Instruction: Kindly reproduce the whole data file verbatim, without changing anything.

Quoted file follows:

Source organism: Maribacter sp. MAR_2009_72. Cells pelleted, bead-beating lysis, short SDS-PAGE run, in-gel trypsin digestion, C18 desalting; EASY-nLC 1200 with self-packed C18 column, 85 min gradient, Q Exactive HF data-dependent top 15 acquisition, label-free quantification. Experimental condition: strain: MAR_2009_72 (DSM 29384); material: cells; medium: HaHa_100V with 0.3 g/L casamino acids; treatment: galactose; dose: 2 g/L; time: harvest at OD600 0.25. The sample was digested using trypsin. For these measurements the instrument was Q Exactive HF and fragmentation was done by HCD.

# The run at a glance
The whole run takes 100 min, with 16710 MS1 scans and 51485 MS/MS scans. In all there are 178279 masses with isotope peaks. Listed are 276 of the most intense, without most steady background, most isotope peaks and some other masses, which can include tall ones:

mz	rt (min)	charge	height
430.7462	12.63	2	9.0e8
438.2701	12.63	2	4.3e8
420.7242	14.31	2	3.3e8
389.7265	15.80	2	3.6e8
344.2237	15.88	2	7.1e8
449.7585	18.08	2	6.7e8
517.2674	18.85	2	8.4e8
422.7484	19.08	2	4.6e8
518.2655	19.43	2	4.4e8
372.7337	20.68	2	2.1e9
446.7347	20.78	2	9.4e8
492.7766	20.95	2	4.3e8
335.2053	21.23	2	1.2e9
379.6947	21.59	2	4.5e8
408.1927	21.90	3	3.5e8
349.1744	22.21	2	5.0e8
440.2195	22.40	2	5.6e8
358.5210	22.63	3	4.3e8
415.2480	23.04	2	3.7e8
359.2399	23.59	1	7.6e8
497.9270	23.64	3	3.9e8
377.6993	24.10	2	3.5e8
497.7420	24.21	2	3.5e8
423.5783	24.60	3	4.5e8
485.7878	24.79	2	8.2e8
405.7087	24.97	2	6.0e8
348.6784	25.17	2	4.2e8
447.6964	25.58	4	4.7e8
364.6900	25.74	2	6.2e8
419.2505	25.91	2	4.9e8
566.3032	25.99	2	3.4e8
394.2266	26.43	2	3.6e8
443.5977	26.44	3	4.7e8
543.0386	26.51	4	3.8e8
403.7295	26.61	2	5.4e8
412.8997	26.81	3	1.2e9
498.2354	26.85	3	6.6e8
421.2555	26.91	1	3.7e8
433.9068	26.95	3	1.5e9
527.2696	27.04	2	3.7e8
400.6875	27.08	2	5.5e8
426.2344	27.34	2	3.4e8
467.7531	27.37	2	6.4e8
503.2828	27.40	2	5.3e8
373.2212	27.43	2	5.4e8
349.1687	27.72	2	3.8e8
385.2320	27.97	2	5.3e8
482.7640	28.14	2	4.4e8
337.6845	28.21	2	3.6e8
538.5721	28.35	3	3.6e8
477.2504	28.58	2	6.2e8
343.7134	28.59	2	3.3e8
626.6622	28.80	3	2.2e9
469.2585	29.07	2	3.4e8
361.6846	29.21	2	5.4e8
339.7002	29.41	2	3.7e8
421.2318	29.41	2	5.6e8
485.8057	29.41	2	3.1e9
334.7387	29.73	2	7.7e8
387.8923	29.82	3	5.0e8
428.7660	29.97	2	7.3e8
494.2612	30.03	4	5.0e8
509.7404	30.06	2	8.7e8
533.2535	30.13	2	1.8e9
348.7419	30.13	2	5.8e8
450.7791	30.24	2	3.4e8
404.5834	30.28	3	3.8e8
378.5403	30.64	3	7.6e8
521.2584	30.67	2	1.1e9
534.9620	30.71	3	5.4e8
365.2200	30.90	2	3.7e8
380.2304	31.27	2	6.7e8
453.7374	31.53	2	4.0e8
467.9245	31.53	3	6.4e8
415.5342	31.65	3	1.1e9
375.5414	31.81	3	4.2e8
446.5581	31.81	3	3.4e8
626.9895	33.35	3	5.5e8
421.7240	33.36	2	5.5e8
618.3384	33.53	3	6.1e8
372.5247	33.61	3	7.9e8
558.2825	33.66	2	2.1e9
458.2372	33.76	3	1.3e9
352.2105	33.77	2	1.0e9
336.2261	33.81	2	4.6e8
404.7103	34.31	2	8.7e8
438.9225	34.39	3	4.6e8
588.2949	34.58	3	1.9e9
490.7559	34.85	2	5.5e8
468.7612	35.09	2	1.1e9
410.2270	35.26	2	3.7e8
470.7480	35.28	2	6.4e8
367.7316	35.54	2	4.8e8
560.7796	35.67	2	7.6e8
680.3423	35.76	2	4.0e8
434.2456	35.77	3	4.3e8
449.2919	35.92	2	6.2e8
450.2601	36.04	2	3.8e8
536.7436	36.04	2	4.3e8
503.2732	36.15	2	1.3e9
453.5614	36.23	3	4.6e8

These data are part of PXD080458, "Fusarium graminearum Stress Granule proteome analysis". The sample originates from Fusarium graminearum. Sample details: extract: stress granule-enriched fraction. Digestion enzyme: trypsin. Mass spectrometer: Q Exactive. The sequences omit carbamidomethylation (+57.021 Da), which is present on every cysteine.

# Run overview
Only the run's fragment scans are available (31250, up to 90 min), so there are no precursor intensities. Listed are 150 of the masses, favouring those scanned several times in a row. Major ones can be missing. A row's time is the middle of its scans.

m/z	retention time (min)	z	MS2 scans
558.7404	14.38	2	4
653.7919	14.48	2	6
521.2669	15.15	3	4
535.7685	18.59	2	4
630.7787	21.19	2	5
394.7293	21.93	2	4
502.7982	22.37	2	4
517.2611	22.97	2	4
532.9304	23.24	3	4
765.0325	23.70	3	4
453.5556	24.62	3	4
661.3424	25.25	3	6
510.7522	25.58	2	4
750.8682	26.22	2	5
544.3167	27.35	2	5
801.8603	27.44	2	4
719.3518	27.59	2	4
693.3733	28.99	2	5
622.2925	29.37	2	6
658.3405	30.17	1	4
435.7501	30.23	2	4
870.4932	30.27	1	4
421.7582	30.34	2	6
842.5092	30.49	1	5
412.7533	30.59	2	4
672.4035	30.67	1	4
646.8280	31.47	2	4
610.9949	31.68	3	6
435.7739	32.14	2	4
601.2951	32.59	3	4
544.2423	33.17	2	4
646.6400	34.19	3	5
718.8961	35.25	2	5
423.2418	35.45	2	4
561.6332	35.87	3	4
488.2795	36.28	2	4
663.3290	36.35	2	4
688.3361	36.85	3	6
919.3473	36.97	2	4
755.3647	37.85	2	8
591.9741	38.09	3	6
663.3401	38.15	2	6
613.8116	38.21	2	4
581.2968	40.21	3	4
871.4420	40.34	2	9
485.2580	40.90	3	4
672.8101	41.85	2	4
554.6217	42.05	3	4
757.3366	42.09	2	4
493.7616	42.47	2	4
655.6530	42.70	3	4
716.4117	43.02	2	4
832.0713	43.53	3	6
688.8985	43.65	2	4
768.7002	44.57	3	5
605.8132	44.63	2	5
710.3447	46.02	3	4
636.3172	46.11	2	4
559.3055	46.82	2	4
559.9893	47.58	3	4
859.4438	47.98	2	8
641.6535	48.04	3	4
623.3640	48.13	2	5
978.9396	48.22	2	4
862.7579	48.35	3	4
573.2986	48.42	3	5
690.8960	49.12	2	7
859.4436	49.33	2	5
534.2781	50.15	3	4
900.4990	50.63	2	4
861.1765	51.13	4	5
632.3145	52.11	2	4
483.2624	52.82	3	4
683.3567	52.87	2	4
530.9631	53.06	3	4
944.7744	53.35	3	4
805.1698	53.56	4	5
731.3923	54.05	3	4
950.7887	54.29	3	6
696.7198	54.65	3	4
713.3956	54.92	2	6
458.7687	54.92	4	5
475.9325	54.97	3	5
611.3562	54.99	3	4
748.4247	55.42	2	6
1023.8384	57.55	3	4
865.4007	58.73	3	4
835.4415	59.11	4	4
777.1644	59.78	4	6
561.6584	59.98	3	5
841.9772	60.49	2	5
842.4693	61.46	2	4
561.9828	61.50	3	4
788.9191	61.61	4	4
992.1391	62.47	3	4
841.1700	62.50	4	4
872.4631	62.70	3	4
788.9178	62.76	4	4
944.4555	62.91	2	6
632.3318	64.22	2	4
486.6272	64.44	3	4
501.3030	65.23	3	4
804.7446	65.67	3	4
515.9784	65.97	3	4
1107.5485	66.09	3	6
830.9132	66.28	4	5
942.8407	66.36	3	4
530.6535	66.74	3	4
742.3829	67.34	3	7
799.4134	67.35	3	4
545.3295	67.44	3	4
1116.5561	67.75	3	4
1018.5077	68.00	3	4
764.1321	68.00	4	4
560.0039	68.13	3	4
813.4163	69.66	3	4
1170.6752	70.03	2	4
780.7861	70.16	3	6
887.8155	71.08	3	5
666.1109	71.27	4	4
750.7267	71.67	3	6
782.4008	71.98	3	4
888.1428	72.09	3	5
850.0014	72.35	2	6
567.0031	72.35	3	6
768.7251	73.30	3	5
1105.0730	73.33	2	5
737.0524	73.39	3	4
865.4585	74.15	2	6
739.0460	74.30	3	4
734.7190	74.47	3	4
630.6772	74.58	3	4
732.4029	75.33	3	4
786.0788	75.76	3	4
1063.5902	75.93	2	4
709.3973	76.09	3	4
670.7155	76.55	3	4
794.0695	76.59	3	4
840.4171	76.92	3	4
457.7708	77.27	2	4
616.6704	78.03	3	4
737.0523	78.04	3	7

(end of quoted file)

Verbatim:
Source organism: Maribacter sp. MAR_2009_72. Cells pelleted, bead-beating lysis, short SDS-PAGE run, in-gel trypsin digestion, C18 desalting; EASY-nLC 1200 with self-packed C18 column, 85 min gradient, Q Exactive HF data-dependent top 15 acquisition, label-free quantification. Experimental condition: strain: MAR_2009_72 (DSM 29384); material: cells; medium: HaHa_100V with 0.3 g/L casamino acids; treatment: galactose; dose: 2 g/L; time: harvest at OD600 0.25. The sample was digested using trypsin. For these measurements the instrument was Q Exactive HF and fragmentation was done by HCD.

# The run at a glance
The whole run takes 100 min, with 16710 MS1 scans and 51485 MS/MS scans. In all there are 178279 masses with isotope peaks. Listed are 276 of the most intense, without most steady background, most isotope peaks and some other masses, which can include tall ones:

mz	rt (min)	charge	height
430.7462	12.63	2	9.0e8
438.2701	12.63	2	4.3e8
420.7242	14.31	2	3.3e8
389.7265	15.80	2	3.6e8
344.2237	15.88	2	7.1e8
449.7585	18.08	2	6.7e8
517.2674	18.85	2	8.4e8
422.7484	19.08	2	4.6e8
518.2655	19.43	2	4.4e8
372.7337	20.68	2	2.1e9
446.7347	20.78	2	9.4e8
492.7766	20.95	2	4.3e8
335.2053	21.23	2	1.2e9
379.6947	21.59	2	4.5e8
408.1927	21.90	3	3.5e8
349.1744	22.21	2	5.0e8
440.2195	22.40	2	5.6e8
358.5210	22.63	3	4.3e8
415.2480	23.04	2	3.7e8
359.2399	23.59	1	7.6e8
497.9270	23.64	3	3.9e8
377.6993	24.10	2	3.5e8
497.7420	24.21	2	3.5e8
423.5783	24.60	3	4.5e8
485.7878	24.79	2	8.2e8
405.7087	24.97	2	6.0e8
348.6784	25.17	2	4.2e8
447.6964	25.58	4	4.7e8
364.6900	25.74	2	6.2e8
419.2505	25.91	2	4.9e8
566.3032	25.99	2	3.4e8
394.2266	26.43	2	3.6e8
443.5977	26.44	3	4.7e8
543.0386	26.51	4	3.8e8
403.7295	26.61	2	5.4e8
412.8997	26.81	3	1.2e9
498.2354	26.85	3	6.6e8
421.2555	26.91	1	3.7e8
433.9068	26.95	3	1.5e9
527.2696	27.04	2	3.7e8
400.6875	27.08	2	5.5e8
426.2344	27.34	2	3.4e8
467.7531	27.37	2	6.4e8
503.2828	27.40	2	5.3e8
373.2212	27.43	2	5.4e8
349.1687	27.72	2	3.8e8
385.2320	27.97	2	5.3e8
482.7640	28.14	2	4.4e8
337.6845	28.21	2	3.6e8
538.5721	28.35	3	3.6e8
477.2504	28.58	2	6.2e8
343.7134	28.59	2	3.3e8
626.6622	28.80	3	2.2e9
469.2585	29.07	2	3.4e8
361.6846	29.21	2	5.4e8
339.7002	29.41	2	3.7e8
421.2318	29.41	2	5.6e8
485.8057	29.41	2	3.1e9
334.7387	29.73	2	7.7e8
387.8923	29.82	3	5.0e8
428.7660	29.97	2	7.3e8
494.2612	30.03	4	5.0e8
509.7404	30.06	2	8.7e8
533.2535	30.13	2	1.8e9
348.7419	30.13	2	5.8e8
450.7791	30.24	2	3.4e8
404.5834	30.28	3	3.8e8
378.5403	30.64	3	7.6e8
521.2584	30.67	2	1.1e9
534.9620	30.71	3	5.4e8
365.2200	30.90	2	3.7e8
380.2304	31.27	2	6.7e8
453.7374	31.53	2	4.0e8
467.9245	31.53	3	6.4e8
415.5342	31.65	3	1.1e9
375.5414	31.81	3	4.2e8
446.5581	31.81	3	3.4e8
626.9895	33.35	3	5.5e8
421.7240	33.36	2	5.5e8
618.3384	33.53	3	6.1e8
372.5247	33.61	3	7.9e8
558.2825	33.66	2	2.1e9
458.2372	33.76	3	1.3e9
352.2105	33.77	2	1.0e9
336.2261	33.81	2	4.6e8
404.7103	34.31	2	8.7e8
438.9225	34.39	3	4.6e8
588.2949	34.58	3	1.9e9
490.7559	34.85	2	5.5e8
468.7612	35.09	2	1.1e9
410.2270	35.26	2	3.7e8
470.7480	35.28	2	6.4e8
367.7316	35.54	2	4.8e8
560.7796	35.67	2	7.6e8
680.3423	35.76	2	4.0e8
434.2456	35.77	3	4.3e8
449.2919	35.92	2	6.2e8
450.2601	36.04	2	3.8e8
536.7436	36.04	2	4.3e8
503.2732	36.15	2	1.3e9
453.5614	36.23	3	4.6e8

These data are part of PXD080458, "Fusarium graminearum Stress Granule proteome analysis". The sample originates from Fusarium graminearum. Sample details: extract: stress granule-enriched fraction. Digestion enzyme: trypsin. Mass spectrometer: Q Exactive. The sequences omit carbamidomethylation (+57.021 Da), which is present on every cysteine.

# Run overview
Only the run's fragment scans are available (31250, up to 90 min), so there are no precursor intensities. Listed are 150 of the masses, favouring those scanned several times in a row. Major ones can be missing. A row's time is the middle of its scans.

m/z	retention time (min)	z	MS2 scans
558.7404	14.38	2	4
653.7919	14.48	2	6
521.2669	15.15	3	4
535.7685	18.59	2	4
630.7787	21.19	2	5
394.7293	21.93	2	4
502.7982	22.37	2	4
517.2611	22.97	2	4
532.9304	23.24	3	4
765.0325	23.70	3	4
453.5556	24.62	3	4
661.3424	25.25	3	6
510.7522	25.58	2	4
750.8682	26.22	2	5
544.3167	27.35	2	5
801.8603	27.44	2	4
719.3518	27.59	2	4
693.3733	28.99	2	5
622.2925	29.37	2	6
658.3405	30.17	1	4
435.7501	30.23	2	4
870.4932	30.27	1	4
421.7582	30.34	2	6
842.5092	30.49	1	5
412.7533	30.59	2	4
672.4035	30.67	1	4
646.8280	31.47	2	4
610.9949	31.68	3	6
435.7739	32.14	2	4
601.2951	32.59	3	4
544.2423	33.17	2	4
646.6400	34.19	3	5
718.8961	35.25	2	5
423.2418	35.45	2	4
561.6332	35.87	3	4
488.2795	36.28	2	4
663.3290	36.35	2	4
688.3361	36.85	3	6
919.3473	36.97	2	4
755.3647	37.85	2	8
591.9741	38.09	3	6
663.3401	38.15	2	6
613.8116	38.21	2	4
581.2968	40.21	3	4
871.4420	40.34	2	9
485.2580	40.90	3	4
672.8101	41.85	2	4
554.6217	42.05	3	4
757.3366	42.09	2	4
493.7616	42.47	2	4
655.6530	42.70	3	4
716.4117	43.02	2	4
832.0713	43.53	3	6
688.8985	43.65	2	4
768.7002	44.57	3	5
605.8132	44.63	2	5
710.3447	46.02	3	4
636.3172	46.11	2	4
559.3055	46.82	2	4
559.9893	47.58	3	4
859.4438	47.98	2	8
641.6535	48.04	3	4
623.3640	48.13	2	5
978.9396	48.22	2	4
862.7579	48.35	3	4
573.2986	48.42	3	5
690.8960	49.12	2	7
859.4436	49.33	2	5
534.2781	50.15	3	4
900.4990	50.63	2	4
861.1765	51.13	4	5
632.3145	52.11	2	4
483.2624	52.82	3	4
683.3567	52.87	2	4
530.9631	53.06	3	4
944.7744	53.35	3	4
805.1698	53.56	4	5
731.3923	54.05	3	4
950.7887	54.29	3	6
696.7198	54.65	3	4
713.3956	54.92	2	6
458.7687	54.92	4	5
475.9325	54.97	3	5
611.3562	54.99	3	4
748.4247	55.42	2	6
1023.8384	57.55	3	4
865.4007	58.73	3	4
835.4415	59.11	4	4
777.1644	59.78	4	6
561.6584	59.98	3	5
841.9772	60.49	2	5
842.4693	61.46	2	4
561.9828	61.50	3	4
788.9191	61.61	4	4
992.1391	62.47	3	4
841.1700	62.50	4	4
872.4631	62.70	3	4
788.9178	62.76	4	4
944.4555	62.91	2	6
632.3318	64.22	2	4
486.6272	64.44	3	4
501.3030	65.23	3	4
804.7446	65.67	3	4
515.9784	65.97	3	4
1107.5485	66.09	3	6
830.9132	66.28	4	5
942.8407	66.36	3	4
530.6535	66.74	3	4
742.3829	67.34	3	7
799.4134	67.35	3	4
545.3295	67.44	3	4
1116.5561	67.75	3	4
1018.5077	68.00	3	4
764.1321	68.00	4	4
560.0039	68.13	3	4
813.4163	69.66	3	4
1170.6752	70.03	2	4
780.7861	70.16	3	6
887.8155	71.08	3	5
666.1109	71.27	4	4
750.7267	71.67	3	6
782.4008	71.98	3	4
888.1428	72.09	3	5
850.0014	72.35	2	6
567.0031	72.35	3	6
768.7251	73.30	3	5
1105.0730	73.33	2	5
737.0524	73.39	3	4
865.4585	74.15	2	6
739.0460	74.30	3	4
734.7190	74.47	3	4
630.6772	74.58	3	4
732.4029	75.33	3	4
786.0788	75.76	3	4
1063.5902	75.93	2	4
709.3973	76.09	3	4
670.7155	76.55	3	4
794.0695	76.59	3	4
840.4171	76.92	3	4
457.7708	77.27	2	4
616.6704	78.03	3	4
737.0523	78.04	3	7